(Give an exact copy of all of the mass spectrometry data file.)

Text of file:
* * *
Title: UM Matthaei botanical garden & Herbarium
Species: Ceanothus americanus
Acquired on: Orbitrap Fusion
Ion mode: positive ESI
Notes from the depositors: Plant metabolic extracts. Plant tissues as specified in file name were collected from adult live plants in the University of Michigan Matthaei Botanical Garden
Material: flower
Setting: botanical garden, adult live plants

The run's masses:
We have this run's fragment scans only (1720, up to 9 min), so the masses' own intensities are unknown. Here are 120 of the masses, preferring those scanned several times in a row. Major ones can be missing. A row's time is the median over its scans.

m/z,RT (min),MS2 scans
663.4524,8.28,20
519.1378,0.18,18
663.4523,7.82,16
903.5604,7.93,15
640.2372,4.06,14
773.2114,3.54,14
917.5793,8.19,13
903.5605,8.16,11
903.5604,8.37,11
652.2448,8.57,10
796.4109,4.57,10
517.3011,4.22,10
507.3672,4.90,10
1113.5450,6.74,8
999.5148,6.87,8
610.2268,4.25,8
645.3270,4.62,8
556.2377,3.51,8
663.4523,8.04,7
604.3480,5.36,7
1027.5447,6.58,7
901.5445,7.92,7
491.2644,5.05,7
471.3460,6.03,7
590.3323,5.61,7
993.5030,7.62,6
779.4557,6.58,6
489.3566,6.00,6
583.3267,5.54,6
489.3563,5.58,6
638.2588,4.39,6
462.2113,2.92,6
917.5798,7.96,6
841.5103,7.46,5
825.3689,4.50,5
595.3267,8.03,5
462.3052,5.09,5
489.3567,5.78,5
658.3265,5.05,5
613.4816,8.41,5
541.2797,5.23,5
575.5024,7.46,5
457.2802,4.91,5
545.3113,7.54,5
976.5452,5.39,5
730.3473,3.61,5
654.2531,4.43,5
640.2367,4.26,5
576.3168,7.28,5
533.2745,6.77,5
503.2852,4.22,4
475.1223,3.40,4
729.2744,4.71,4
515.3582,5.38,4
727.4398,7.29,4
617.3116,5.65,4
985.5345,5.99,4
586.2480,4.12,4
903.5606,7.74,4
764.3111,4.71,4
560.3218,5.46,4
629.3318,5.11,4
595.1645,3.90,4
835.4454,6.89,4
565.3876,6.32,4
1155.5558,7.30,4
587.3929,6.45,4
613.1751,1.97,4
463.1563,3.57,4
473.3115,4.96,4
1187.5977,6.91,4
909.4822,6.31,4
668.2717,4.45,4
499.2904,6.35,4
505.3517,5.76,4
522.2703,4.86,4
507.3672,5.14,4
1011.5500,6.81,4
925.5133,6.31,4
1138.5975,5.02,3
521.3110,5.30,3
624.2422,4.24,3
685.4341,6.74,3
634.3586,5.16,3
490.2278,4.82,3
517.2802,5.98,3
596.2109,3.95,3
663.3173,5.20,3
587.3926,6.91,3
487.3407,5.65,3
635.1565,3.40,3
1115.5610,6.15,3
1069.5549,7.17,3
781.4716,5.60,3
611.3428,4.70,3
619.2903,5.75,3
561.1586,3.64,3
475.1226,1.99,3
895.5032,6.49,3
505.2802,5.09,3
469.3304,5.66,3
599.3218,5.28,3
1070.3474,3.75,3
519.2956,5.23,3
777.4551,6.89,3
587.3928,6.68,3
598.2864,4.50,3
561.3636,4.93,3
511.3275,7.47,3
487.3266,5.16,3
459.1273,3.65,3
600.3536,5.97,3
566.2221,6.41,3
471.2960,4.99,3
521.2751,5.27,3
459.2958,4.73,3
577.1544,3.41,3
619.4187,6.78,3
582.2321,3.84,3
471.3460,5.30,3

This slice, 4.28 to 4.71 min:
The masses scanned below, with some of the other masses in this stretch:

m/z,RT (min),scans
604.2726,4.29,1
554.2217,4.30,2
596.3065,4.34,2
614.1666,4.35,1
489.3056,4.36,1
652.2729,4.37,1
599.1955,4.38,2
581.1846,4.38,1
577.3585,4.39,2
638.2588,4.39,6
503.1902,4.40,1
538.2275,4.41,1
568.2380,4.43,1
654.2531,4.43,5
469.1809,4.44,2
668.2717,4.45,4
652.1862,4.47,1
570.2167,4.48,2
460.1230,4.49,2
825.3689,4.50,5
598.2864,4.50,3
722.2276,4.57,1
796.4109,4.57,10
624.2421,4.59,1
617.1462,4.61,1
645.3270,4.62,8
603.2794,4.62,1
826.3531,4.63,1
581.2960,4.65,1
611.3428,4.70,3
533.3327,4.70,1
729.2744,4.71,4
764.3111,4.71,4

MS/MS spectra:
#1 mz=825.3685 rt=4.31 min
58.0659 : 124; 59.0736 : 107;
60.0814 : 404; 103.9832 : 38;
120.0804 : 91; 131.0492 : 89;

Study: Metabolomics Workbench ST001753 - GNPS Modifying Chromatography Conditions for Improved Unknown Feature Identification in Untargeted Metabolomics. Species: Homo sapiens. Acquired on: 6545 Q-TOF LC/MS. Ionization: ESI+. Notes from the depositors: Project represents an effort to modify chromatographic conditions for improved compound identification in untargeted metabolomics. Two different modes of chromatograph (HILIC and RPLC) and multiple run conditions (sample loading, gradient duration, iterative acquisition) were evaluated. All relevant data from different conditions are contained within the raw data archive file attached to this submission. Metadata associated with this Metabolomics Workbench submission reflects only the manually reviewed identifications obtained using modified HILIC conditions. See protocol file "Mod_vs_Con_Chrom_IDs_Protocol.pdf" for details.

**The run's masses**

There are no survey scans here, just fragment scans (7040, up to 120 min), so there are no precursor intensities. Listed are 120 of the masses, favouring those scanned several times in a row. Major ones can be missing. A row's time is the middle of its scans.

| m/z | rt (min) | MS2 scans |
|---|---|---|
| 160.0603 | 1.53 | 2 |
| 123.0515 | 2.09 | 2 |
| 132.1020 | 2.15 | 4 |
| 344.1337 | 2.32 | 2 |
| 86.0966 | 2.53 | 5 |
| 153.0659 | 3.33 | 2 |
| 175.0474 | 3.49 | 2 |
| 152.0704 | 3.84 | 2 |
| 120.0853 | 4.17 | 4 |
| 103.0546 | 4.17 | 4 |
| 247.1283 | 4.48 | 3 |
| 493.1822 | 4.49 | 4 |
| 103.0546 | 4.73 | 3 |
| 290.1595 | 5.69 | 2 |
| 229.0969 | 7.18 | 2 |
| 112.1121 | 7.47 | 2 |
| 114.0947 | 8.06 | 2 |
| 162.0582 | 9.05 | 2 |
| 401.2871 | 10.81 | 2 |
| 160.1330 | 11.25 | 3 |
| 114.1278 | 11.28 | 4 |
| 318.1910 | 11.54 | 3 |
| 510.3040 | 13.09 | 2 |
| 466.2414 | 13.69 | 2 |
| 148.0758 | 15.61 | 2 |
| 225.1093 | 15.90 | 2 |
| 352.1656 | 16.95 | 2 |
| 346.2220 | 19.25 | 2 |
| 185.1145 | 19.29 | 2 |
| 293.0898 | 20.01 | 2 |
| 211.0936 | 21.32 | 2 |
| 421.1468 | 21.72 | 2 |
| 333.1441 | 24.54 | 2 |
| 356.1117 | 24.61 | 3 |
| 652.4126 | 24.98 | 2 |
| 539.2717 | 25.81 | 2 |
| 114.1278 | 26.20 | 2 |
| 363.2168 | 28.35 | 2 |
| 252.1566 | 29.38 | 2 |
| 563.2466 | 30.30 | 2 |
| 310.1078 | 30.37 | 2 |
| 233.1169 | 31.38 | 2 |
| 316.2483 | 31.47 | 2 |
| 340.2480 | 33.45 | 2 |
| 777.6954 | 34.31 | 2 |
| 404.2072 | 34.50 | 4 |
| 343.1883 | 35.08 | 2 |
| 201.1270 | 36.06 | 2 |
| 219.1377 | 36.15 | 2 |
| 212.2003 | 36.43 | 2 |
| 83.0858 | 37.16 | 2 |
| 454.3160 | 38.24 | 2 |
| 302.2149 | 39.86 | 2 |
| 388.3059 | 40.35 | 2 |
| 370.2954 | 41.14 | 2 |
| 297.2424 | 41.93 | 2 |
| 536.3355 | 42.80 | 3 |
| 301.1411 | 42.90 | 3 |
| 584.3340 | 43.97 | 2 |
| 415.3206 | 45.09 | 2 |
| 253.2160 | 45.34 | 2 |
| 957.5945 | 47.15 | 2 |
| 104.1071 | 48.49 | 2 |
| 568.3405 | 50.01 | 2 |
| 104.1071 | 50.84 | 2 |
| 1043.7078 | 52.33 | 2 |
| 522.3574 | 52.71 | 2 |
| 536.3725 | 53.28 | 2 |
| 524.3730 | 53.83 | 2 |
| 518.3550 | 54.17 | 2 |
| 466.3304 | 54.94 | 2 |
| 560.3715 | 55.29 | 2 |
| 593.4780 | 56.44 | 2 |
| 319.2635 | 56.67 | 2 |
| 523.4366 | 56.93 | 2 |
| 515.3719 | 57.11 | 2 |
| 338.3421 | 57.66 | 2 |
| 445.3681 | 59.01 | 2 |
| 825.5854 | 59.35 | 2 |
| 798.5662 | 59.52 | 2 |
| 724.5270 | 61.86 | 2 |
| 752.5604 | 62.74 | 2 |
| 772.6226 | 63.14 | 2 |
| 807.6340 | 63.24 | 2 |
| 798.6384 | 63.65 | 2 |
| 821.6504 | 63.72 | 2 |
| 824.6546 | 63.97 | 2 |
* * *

Title: UM Matthaei botanical garden & Herbarium
Species: Ceanothus americanus
Acquired on: Orbitrap Fusion
Ion mode: positive ESI
Notes from the depositors: Plant metabolic extracts. Plant tissues as specified in file name were collected from adult live plants in the University of Michigan Matthaei Botanical Garden
Material: flower
Setting: botanical garden, adult live plants

The run's masses:
We have this run's fragment scans only (1720, up to 9 min), so the masses' own intensities are unknown. Here are 120 of the masses, preferring those scanned several times in a row. Major ones can be missing. A row's time is the median over its scans.

m/z,RT (min),MS2 scans
663.4524,8.28,20
519.1378,0.18,18
663.4523,7.82,16
903.5604,7.93,15
640.2372,4.06,14
773.2114,3.54,14
917.5793,8.19,13
903.5605,8.16,11
903.5604,8.37,11
652.2448,8.57,10
796.4109,4.57,10
517.3011,4.22,10
507.3672,4.90,10
1113.5450,6.74,8
999.5148,6.87,8
610.2268,4.25,8
645.3270,4.62,8
556.2377,3.51,8
663.4523,8.04,7
604.3480,5.36,7
1027.5447,6.58,7
901.5445,7.92,7
491.2644,5.05,7
471.3460,6.03,7
590.3323,5.61,7
993.5030,7.62,6
779.4557,6.58,6
489.3566,6.00,6
583.3267,5.54,6
489.3563,5.58,6
638.2588,4.39,6
462.2113,2.92,6
917.5798,7.96,6
841.5103,7.46,5
825.3689,4.50,5
595.3267,8.03,5
462.3052,5.09,5
489.3567,5.78,5
658.3265,5.05,5
613.4816,8.41,5
541.2797,5.23,5
575.5024,7.46,5
457.2802,4.91,5
545.3113,7.54,5
976.5452,5.39,5
730.3473,3.61,5
654.2531,4.43,5
640.2367,4.26,5
576.3168,7.28,5
533.2745,6.77,5
503.2852,4.22,4
475.1223,3.40,4
729.2744,4.71,4
515.3582,5.38,4
727.4398,7.29,4
617.3116,5.65,4
985.5345,5.99,4
586.2480,4.12,4
903.5606,7.74,4
764.3111,4.71,4
560.3218,5.46,4
629.3318,5.11,4
595.1645,3.90,4
835.4454,6.89,4
565.3876,6.32,4
1155.5558,7.30,4
587.3929,6.45,4
613.1751,1.97,4
463.1563,3.57,4
473.3115,4.96,4
1187.5977,6.91,4
909.4822,6.31,4
668.2717,4.45,4
499.2904,6.35,4
505.3517,5.76,4
522.2703,4.86,4
507.3672,5.14,4
1011.5500,6.81,4
925.5133,6.31,4
1138.5975,5.02,3
521.3110,5.30,3
624.2422,4.24,3
685.4341,6.74,3
634.3586,5.16,3
490.2278,4.82,3
517.2802,5.98,3
596.2109,3.95,3
663.3173,5.20,3
587.3926,6.91,3
487.3407,5.65,3
635.1565,3.40,3
1115.5610,6.15,3
1069.5549,7.17,3
781.4716,5.60,3
611.3428,4.70,3
619.2903,5.75,3
561.1586,3.64,3
475.1226,1.99,3
895.5032,6.49,3
505.2802,5.09,3
469.3304,5.66,3
599.3218,5.28,3
1070.3474,3.75,3
519.2956,5.23,3
777.4551,6.89,3
587.3928,6.68,3
598.2864,4.50,3
561.3636,4.93,3
511.3275,7.47,3
487.3266,5.16,3
459.1273,3.65,3
600.3536,5.97,3
566.2221,6.41,3
471.2960,4.99,3
521.2751,5.27,3
459.2958,4.73,3
577.1544,3.41,3
619.4187,6.78,3
582.2321,3.84,3
471.3460,5.30,3

This slice, 4.28 to 4.71 min:
The masses scanned below, with some of the other masses in this stretch:

m/z,RT (min),scans
604.2726,4.29,1
554.2217,4.30,2
596.3065,4.34,2
614.1666,4.35,1
489.3056,4.36,1
652.2729,4.37,1
599.1955,4.38,2
581.1846,4.38,1
577.3585,4.39,2
638.2588,4.39,6
503.1902,4.40,1
538.2275,4.41,1
568.2380,4.43,1
654.2531,4.43,5
469.1809,4.44,2
668.2717,4.45,4
652.1862,4.47,1
570.2167,4.48,2
460.1230,4.49,2
825.3689,4.50,5
598.2864,4.50,3
722.2276,4.57,1
796.4109,4.57,10
624.2421,4.59,1
617.1462,4.61,1
645.3270,4.62,8
603.2794,4.62,1
826.3531,4.63,1
581.2960,4.65,1
611.3428,4.70,3
533.3327,4.70,1
729.2744,4.71,4
764.3111,4.71,4

MS/MS spectra:
#1 mz=825.3685 rt=4.31 min
58.0659 : 124; 59.0736 : 107;
60.0814 : 404; 103.9832 : 38;
120.0804 : 91; 131.0492 : 89;

Study: Metabolomics Workbench ST001753 - GNPS Modifying Chromatography Conditions for Improved Unknown Feature Identification in Untargeted Metabolomics. Species: Homo sapiens. Acquired on: 6545 Q-TOF LC/MS. Ionization: ESI+. Notes from the depositors: Project represents an effort to modify chromatographic conditions for improved compound identification in untargeted metabolomics. Two different modes of chromatograph (HILIC and RPLC) and multiple run conditions (sample loading, gradient duration, iterative acquisition) were evaluated. All relevant data from different conditions are contained within the raw data archive file attached to this submission. Metadata associated with this Metabolomics Workbench submission reflects only the manually reviewed identifications obtained using modified HILIC conditions. See protocol file "Mod_vs_Con_Chrom_IDs_Protocol.pdf" for details.

**The run's masses**

There are no survey scans here, just fragment scans (7040, up to 120 min), so there are no precursor intensities. Listed are 120 of the masses, favouring those scanned several times in a row. Major ones can be missing. A row's time is the middle of its scans.

| m/z | rt (min) | MS2 scans |
|---|---|---|
| 160.0603 | 1.53 | 2 |
| 123.0515 | 2.09 | 2 |
| 132.1020 | 2.15 | 4 |
| 344.1337 | 2.32 | 2 |
| 86.0966 | 2.53 | 5 |
| 153.0659 | 3.33 | 2 |
| 175.0474 | 3.49 | 2 |
| 152.0704 | 3.84 | 2 |
| 120.0853 | 4.17 | 4 |
| 103.0546 | 4.17 | 4 |
| 247.1283 | 4.48 | 3 |
| 493.1822 | 4.49 | 4 |
| 103.0546 | 4.73 | 3 |
| 290.1595 | 5.69 | 2 |
| 229.0969 | 7.18 | 2 |
| 112.1121 | 7.47 | 2 |
| 114.0947 | 8.06 | 2 |
| 162.0582 | 9.05 | 2 |
| 401.2871 | 10.81 | 2 |
| 160.1330 | 11.25 | 3 |
| 114.1278 | 11.28 | 4 |
| 318.1910 | 11.54 | 3 |
| 510.3040 | 13.09 | 2 |
| 466.2414 | 13.69 | 2 |
| 148.0758 | 15.61 | 2 |
| 225.1093 | 15.90 | 2 |
| 352.1656 | 16.95 | 2 |
| 346.2220 | 19.25 | 2 |
| 185.1145 | 19.29 | 2 |
| 293.0898 | 20.01 | 2 |
| 211.0936 | 21.32 | 2 |
| 421.1468 | 21.72 | 2 |
| 333.1441 | 24.54 | 2 |
| 356.1117 | 24.61 | 3 |
| 652.4126 | 24.98 | 2 |
| 539.2717 | 25.81 | 2 |
| 114.1278 | 26.20 | 2 |
| 363.2168 | 28.35 | 2 |
| 252.1566 | 29.38 | 2 |
| 563.2466 | 30.30 | 2 |
| 310.1078 | 30.37 | 2 |
| 233.1169 | 31.38 | 2 |
| 316.2483 | 31.47 | 2 |
| 340.2480 | 33.45 | 2 |
| 777.6954 | 34.31 | 2 |
| 404.2072 | 34.50 | 4 |
| 343.1883 | 35.08 | 2 |
| 201.1270 | 36.06 | 2 |
| 219.1377 | 36.15 | 2 |
| 212.2003 | 36.43 | 2 |
| 83.0858 | 37.16 | 2 |
| 454.3160 | 38.24 | 2 |
| 302.2149 | 39.86 | 2 |
| 388.3059 | 40.35 | 2 |
| 370.2954 | 41.14 | 2 |
| 297.2424 | 41.93 | 2 |
| 536.3355 | 42.80 | 3 |
| 301.1411 | 42.90 | 3 |
| 584.3340 | 43.97 | 2 |
| 415.3206 | 45.09 | 2 |
| 253.2160 | 45.34 | 2 |
| 957.5945 | 47.15 | 2 |
| 104.1071 | 48.49 | 2 |
| 568.3405 | 50.01 | 2 |
| 104.1071 | 50.84 | 2 |
| 1043.7078 | 52.33 | 2 |
| 522.3574 | 52.71 | 2 |
| 536.3725 | 53.28 | 2 |
| 524.3730 | 53.83 | 2 |
| 518.3550 | 54.17 | 2 |
| 466.3304 | 54.94 | 2 |
| 560.3715 | 55.29 | 2 |
| 593.4780 | 56.44 | 2 |
| 319.2635 | 56.67 | 2 |
| 523.4366 | 56.93 | 2 |
| 515.3719 | 57.11 | 2 |
| 338.3421 | 57.66 | 2 |
| 445.3681 | 59.01 | 2 |
| 825.5854 | 59.35 | 2 |
| 798.5662 | 59.52 | 2 |
| 724.5270 | 61.86 | 2 |
| 752.5604 | 62.74 | 2 |
| 772.6226 | 63.14 | 2 |
| 807.6340 | 63.24 | 2 |
| 798.6384 | 63.65 | 2 |
| 821.6504 | 63.72 | 2 |
| 824.6546 | 63.97 | 2 |